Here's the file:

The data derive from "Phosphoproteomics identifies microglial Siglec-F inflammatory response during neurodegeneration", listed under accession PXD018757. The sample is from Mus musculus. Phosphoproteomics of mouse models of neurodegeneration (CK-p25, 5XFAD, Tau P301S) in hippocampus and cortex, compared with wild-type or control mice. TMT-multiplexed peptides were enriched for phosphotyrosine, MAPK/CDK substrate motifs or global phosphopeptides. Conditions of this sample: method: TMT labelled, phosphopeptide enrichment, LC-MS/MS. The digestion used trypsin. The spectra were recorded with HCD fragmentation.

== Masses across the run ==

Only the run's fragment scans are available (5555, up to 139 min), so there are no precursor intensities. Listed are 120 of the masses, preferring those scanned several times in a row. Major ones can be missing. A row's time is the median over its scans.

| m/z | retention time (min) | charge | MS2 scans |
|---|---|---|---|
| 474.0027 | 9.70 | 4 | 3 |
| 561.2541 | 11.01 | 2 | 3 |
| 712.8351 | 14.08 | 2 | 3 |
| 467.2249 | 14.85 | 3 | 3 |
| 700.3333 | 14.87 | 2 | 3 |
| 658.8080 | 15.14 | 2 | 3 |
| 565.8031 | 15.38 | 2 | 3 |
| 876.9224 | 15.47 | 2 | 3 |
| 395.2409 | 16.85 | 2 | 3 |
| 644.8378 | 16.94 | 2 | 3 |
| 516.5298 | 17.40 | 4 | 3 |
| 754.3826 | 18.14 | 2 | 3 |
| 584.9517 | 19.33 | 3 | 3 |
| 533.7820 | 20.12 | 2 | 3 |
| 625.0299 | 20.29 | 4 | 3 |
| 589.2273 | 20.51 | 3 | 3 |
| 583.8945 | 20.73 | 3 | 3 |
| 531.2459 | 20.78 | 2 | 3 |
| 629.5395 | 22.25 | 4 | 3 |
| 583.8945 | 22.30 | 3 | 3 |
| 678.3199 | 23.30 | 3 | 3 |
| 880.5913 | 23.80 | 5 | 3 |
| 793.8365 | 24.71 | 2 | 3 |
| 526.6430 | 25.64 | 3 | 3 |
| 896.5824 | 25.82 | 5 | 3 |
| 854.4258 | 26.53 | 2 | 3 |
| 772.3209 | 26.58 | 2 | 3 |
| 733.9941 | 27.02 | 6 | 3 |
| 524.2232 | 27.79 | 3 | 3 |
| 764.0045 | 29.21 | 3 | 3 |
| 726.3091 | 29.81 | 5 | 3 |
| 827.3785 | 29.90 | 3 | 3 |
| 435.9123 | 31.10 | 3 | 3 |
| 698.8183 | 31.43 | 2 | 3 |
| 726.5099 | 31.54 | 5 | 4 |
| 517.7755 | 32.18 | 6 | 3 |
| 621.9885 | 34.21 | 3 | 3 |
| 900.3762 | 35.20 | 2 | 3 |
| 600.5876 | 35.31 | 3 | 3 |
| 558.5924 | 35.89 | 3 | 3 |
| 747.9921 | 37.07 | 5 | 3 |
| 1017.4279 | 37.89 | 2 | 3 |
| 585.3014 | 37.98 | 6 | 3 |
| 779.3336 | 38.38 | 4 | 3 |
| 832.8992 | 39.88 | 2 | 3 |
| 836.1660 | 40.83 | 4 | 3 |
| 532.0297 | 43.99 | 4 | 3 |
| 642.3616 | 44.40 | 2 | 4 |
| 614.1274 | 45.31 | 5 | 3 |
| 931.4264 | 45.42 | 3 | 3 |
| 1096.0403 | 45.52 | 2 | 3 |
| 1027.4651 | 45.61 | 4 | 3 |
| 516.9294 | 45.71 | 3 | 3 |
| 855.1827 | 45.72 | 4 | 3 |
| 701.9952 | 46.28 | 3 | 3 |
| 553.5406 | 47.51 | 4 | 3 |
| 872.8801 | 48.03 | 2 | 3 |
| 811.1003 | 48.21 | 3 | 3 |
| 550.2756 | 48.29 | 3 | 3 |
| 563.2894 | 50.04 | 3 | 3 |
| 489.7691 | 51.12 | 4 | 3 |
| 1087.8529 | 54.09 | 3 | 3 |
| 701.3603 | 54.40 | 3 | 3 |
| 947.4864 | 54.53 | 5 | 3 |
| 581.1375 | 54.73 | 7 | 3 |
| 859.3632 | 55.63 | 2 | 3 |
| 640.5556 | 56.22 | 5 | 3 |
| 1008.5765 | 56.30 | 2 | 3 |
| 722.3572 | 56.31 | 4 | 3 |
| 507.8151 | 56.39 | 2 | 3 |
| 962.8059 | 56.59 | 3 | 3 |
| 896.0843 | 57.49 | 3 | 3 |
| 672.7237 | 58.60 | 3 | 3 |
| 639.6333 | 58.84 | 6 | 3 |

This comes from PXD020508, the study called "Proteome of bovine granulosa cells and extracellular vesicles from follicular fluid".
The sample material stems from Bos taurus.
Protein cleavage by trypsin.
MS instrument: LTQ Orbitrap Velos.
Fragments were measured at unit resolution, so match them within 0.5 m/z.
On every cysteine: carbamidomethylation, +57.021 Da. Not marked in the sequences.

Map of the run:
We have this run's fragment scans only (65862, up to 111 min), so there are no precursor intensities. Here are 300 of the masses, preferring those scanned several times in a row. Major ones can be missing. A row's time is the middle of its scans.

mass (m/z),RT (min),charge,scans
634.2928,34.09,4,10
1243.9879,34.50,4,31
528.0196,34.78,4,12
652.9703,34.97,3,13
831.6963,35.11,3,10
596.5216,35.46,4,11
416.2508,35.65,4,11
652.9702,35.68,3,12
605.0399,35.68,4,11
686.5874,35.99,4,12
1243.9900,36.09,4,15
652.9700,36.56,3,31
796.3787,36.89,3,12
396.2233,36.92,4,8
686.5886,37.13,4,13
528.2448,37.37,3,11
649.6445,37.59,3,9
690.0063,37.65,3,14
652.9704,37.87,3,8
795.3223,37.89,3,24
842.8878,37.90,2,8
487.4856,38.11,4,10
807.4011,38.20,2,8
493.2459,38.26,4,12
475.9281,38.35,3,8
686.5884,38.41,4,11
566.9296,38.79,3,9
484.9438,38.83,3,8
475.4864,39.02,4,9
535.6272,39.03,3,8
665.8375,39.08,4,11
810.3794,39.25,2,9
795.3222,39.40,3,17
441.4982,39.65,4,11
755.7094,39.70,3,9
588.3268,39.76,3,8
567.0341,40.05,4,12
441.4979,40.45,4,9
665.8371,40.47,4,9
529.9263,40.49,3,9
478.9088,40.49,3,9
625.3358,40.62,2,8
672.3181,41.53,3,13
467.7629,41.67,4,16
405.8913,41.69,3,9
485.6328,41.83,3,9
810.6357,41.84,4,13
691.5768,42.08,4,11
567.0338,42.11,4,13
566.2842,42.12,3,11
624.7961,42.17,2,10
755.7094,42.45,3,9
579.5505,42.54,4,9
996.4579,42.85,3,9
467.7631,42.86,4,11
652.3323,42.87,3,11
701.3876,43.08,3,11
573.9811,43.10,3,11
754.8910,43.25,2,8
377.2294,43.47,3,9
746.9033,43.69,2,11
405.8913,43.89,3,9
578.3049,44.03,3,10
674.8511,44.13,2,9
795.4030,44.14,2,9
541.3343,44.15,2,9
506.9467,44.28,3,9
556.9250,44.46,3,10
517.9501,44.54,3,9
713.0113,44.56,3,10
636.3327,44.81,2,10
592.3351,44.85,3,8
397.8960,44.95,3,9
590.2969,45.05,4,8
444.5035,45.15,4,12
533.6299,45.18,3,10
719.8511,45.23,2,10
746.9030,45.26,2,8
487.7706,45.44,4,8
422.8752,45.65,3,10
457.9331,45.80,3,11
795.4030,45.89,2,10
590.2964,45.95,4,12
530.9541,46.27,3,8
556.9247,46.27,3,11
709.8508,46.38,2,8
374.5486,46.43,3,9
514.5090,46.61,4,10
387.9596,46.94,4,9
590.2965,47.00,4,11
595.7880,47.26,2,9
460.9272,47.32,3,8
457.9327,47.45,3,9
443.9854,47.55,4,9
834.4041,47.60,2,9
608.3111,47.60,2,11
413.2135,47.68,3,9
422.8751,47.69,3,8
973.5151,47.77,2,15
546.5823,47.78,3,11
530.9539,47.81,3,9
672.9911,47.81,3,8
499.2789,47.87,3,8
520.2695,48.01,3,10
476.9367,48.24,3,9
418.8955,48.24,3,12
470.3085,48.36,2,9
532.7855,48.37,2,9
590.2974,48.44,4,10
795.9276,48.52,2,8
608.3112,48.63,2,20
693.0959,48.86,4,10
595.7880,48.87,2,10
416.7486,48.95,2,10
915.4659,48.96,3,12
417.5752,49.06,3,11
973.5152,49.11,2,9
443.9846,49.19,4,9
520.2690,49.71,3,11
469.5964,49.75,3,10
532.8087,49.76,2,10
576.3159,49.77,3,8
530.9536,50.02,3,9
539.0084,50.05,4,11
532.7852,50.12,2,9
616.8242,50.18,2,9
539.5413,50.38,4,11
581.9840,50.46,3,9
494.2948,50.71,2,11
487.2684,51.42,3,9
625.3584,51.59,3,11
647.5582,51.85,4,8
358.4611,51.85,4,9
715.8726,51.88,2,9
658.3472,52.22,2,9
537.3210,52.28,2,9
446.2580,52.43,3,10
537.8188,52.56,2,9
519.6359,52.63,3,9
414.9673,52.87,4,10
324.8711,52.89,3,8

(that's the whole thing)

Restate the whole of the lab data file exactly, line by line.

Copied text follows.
The data derive from "Phosphoproteomics identifies microglial Siglec-F inflammatory response during neurodegeneration", listed under accession PXD018757. The sample is from Mus musculus. Phosphoproteomics of mouse models of neurodegeneration (CK-p25, 5XFAD, Tau P301S) in hippocampus and cortex, compared with wild-type or control mice. TMT-multiplexed peptides were enriched for phosphotyrosine, MAPK/CDK substrate motifs or global phosphopeptides. Conditions of this sample: method: TMT labelled, phosphopeptide enrichment, LC-MS/MS. The digestion used trypsin. The spectra were recorded with HCD fragmentation.

== Masses across the run ==

Only the run's fragment scans are available (5555, up to 139 min), so there are no precursor intensities. Listed are 120 of the masses, preferring those scanned several times in a row. Major ones can be missing. A row's time is the median over its scans.

| m/z | retention time (min) | charge | MS2 scans |
|---|---|---|---|
| 474.0027 | 9.70 | 4 | 3 |
| 561.2541 | 11.01 | 2 | 3 |
| 712.8351 | 14.08 | 2 | 3 |
| 467.2249 | 14.85 | 3 | 3 |
| 700.3333 | 14.87 | 2 | 3 |
| 658.8080 | 15.14 | 2 | 3 |
| 565.8031 | 15.38 | 2 | 3 |
| 876.9224 | 15.47 | 2 | 3 |
| 395.2409 | 16.85 | 2 | 3 |
| 644.8378 | 16.94 | 2 | 3 |
| 516.5298 | 17.40 | 4 | 3 |
| 754.3826 | 18.14 | 2 | 3 |
| 584.9517 | 19.33 | 3 | 3 |
| 533.7820 | 20.12 | 2 | 3 |
| 625.0299 | 20.29 | 4 | 3 |
| 589.2273 | 20.51 | 3 | 3 |
| 583.8945 | 20.73 | 3 | 3 |
| 531.2459 | 20.78 | 2 | 3 |
| 629.5395 | 22.25 | 4 | 3 |
| 583.8945 | 22.30 | 3 | 3 |
| 678.3199 | 23.30 | 3 | 3 |
| 880.5913 | 23.80 | 5 | 3 |
| 793.8365 | 24.71 | 2 | 3 |
| 526.6430 | 25.64 | 3 | 3 |
| 896.5824 | 25.82 | 5 | 3 |
| 854.4258 | 26.53 | 2 | 3 |
| 772.3209 | 26.58 | 2 | 3 |
| 733.9941 | 27.02 | 6 | 3 |
| 524.2232 | 27.79 | 3 | 3 |
| 764.0045 | 29.21 | 3 | 3 |
| 726.3091 | 29.81 | 5 | 3 |
| 827.3785 | 29.90 | 3 | 3 |
| 435.9123 | 31.10 | 3 | 3 |
| 698.8183 | 31.43 | 2 | 3 |
| 726.5099 | 31.54 | 5 | 4 |
| 517.7755 | 32.18 | 6 | 3 |
| 621.9885 | 34.21 | 3 | 3 |
| 900.3762 | 35.20 | 2 | 3 |
| 600.5876 | 35.31 | 3 | 3 |
| 558.5924 | 35.89 | 3 | 3 |
| 747.9921 | 37.07 | 5 | 3 |
| 1017.4279 | 37.89 | 2 | 3 |
| 585.3014 | 37.98 | 6 | 3 |
| 779.3336 | 38.38 | 4 | 3 |
| 832.8992 | 39.88 | 2 | 3 |
| 836.1660 | 40.83 | 4 | 3 |
| 532.0297 | 43.99 | 4 | 3 |
| 642.3616 | 44.40 | 2 | 4 |
| 614.1274 | 45.31 | 5 | 3 |
| 931.4264 | 45.42 | 3 | 3 |
| 1096.0403 | 45.52 | 2 | 3 |
| 1027.4651 | 45.61 | 4 | 3 |
| 516.9294 | 45.71 | 3 | 3 |
| 855.1827 | 45.72 | 4 | 3 |
| 701.9952 | 46.28 | 3 | 3 |
| 553.5406 | 47.51 | 4 | 3 |
| 872.8801 | 48.03 | 2 | 3 |
| 811.1003 | 48.21 | 3 | 3 |
| 550.2756 | 48.29 | 3 | 3 |
| 563.2894 | 50.04 | 3 | 3 |
| 489.7691 | 51.12 | 4 | 3 |
| 1087.8529 | 54.09 | 3 | 3 |
| 701.3603 | 54.40 | 3 | 3 |
| 947.4864 | 54.53 | 5 | 3 |
| 581.1375 | 54.73 | 7 | 3 |
| 859.3632 | 55.63 | 2 | 3 |
| 640.5556 | 56.22 | 5 | 3 |
| 1008.5765 | 56.30 | 2 | 3 |
| 722.3572 | 56.31 | 4 | 3 |
| 507.8151 | 56.39 | 2 | 3 |
| 962.8059 | 56.59 | 3 | 3 |
| 896.0843 | 57.49 | 3 | 3 |
| 672.7237 | 58.60 | 3 | 3 |
| 639.6333 | 58.84 | 6 | 3 |

This comes from PXD020508, the study called "Proteome of bovine granulosa cells and extracellular vesicles from follicular fluid".
The sample material stems from Bos taurus.
Protein cleavage by trypsin.
MS instrument: LTQ Orbitrap Velos.
Fragments were measured at unit resolution, so match them within 0.5 m/z.
On every cysteine: carbamidomethylation, +57.021 Da. Not marked in the sequences.

Map of the run:
We have this run's fragment scans only (65862, up to 111 min), so there are no precursor intensities. Here are 300 of the masses, preferring those scanned several times in a row. Major ones can be missing. A row's time is the middle of its scans.

mass (m/z),RT (min),charge,scans
634.2928,34.09,4,10
1243.9879,34.50,4,31
528.0196,34.78,4,12
652.9703,34.97,3,13
831.6963,35.11,3,10
596.5216,35.46,4,11
416.2508,35.65,4,11
652.9702,35.68,3,12
605.0399,35.68,4,11
686.5874,35.99,4,12
1243.9900,36.09,4,15
652.9700,36.56,3,31
796.3787,36.89,3,12
396.2233,36.92,4,8
686.5886,37.13,4,13
528.2448,37.37,3,11
649.6445,37.59,3,9
690.0063,37.65,3,14
652.9704,37.87,3,8
795.3223,37.89,3,24
842.8878,37.90,2,8
487.4856,38.11,4,10
807.4011,38.20,2,8
493.2459,38.26,4,12
475.9281,38.35,3,8
686.5884,38.41,4,11
566.9296,38.79,3,9
484.9438,38.83,3,8
475.4864,39.02,4,9
535.6272,39.03,3,8
665.8375,39.08,4,11
810.3794,39.25,2,9
795.3222,39.40,3,17
441.4982,39.65,4,11
755.7094,39.70,3,9
588.3268,39.76,3,8
567.0341,40.05,4,12
441.4979,40.45,4,9
665.8371,40.47,4,9
529.9263,40.49,3,9
478.9088,40.49,3,9
625.3358,40.62,2,8
672.3181,41.53,3,13
467.7629,41.67,4,16
405.8913,41.69,3,9
485.6328,41.83,3,9
810.6357,41.84,4,13
691.5768,42.08,4,11
567.0338,42.11,4,13
566.2842,42.12,3,11
624.7961,42.17,2,10
755.7094,42.45,3,9
579.5505,42.54,4,9
996.4579,42.85,3,9
467.7631,42.86,4,11
652.3323,42.87,3,11
701.3876,43.08,3,11
573.9811,43.10,3,11
754.8910,43.25,2,8
377.2294,43.47,3,9
746.9033,43.69,2,11
405.8913,43.89,3,9
578.3049,44.03,3,10
674.8511,44.13,2,9
795.4030,44.14,2,9
541.3343,44.15,2,9
506.9467,44.28,3,9
556.9250,44.46,3,10
517.9501,44.54,3,9
713.0113,44.56,3,10
636.3327,44.81,2,10
592.3351,44.85,3,8
397.8960,44.95,3,9
590.2969,45.05,4,8
444.5035,45.15,4,12
533.6299,45.18,3,10
719.8511,45.23,2,10
746.9030,45.26,2,8
487.7706,45.44,4,8
422.8752,45.65,3,10
457.9331,45.80,3,11
795.4030,45.89,2,10
590.2964,45.95,4,12
530.9541,46.27,3,8
556.9247,46.27,3,11
709.8508,46.38,2,8
374.5486,46.43,3,9
514.5090,46.61,4,10
387.9596,46.94,4,9
590.2965,47.00,4,11
595.7880,47.26,2,9
460.9272,47.32,3,8
457.9327,47.45,3,9
443.9854,47.55,4,9
834.4041,47.60,2,9
608.3111,47.60,2,11
413.2135,47.68,3,9
422.8751,47.69,3,8
973.5151,47.77,2,15
546.5823,47.78,3,11
530.9539,47.81,3,9
672.9911,47.81,3,8
499.2789,47.87,3,8
520.2695,48.01,3,10
476.9367,48.24,3,9
418.8955,48.24,3,12
470.3085,48.36,2,9
532.7855,48.37,2,9
590.2974,48.44,4,10
795.9276,48.52,2,8
608.3112,48.63,2,20
693.0959,48.86,4,10
595.7880,48.87,2,10
416.7486,48.95,2,10
915.4659,48.96,3,12
417.5752,49.06,3,11
973.5152,49.11,2,9
443.9846,49.19,4,9
520.2690,49.71,3,11
469.5964,49.75,3,10
532.8087,49.76,2,10
576.3159,49.77,3,8
530.9536,50.02,3,9
539.0084,50.05,4,11
532.7852,50.12,2,9
616.8242,50.18,2,9
539.5413,50.38,4,11
581.9840,50.46,3,9
494.2948,50.71,2,11
487.2684,51.42,3,9
625.3584,51.59,3,11
647.5582,51.85,4,8
358.4611,51.85,4,9
715.8726,51.88,2,9
658.3472,52.22,2,9
537.3210,52.28,2,9
446.2580,52.43,3,10
537.8188,52.56,2,9
519.6359,52.63,3,9
414.9673,52.87,4,10
324.8711,52.89,3,8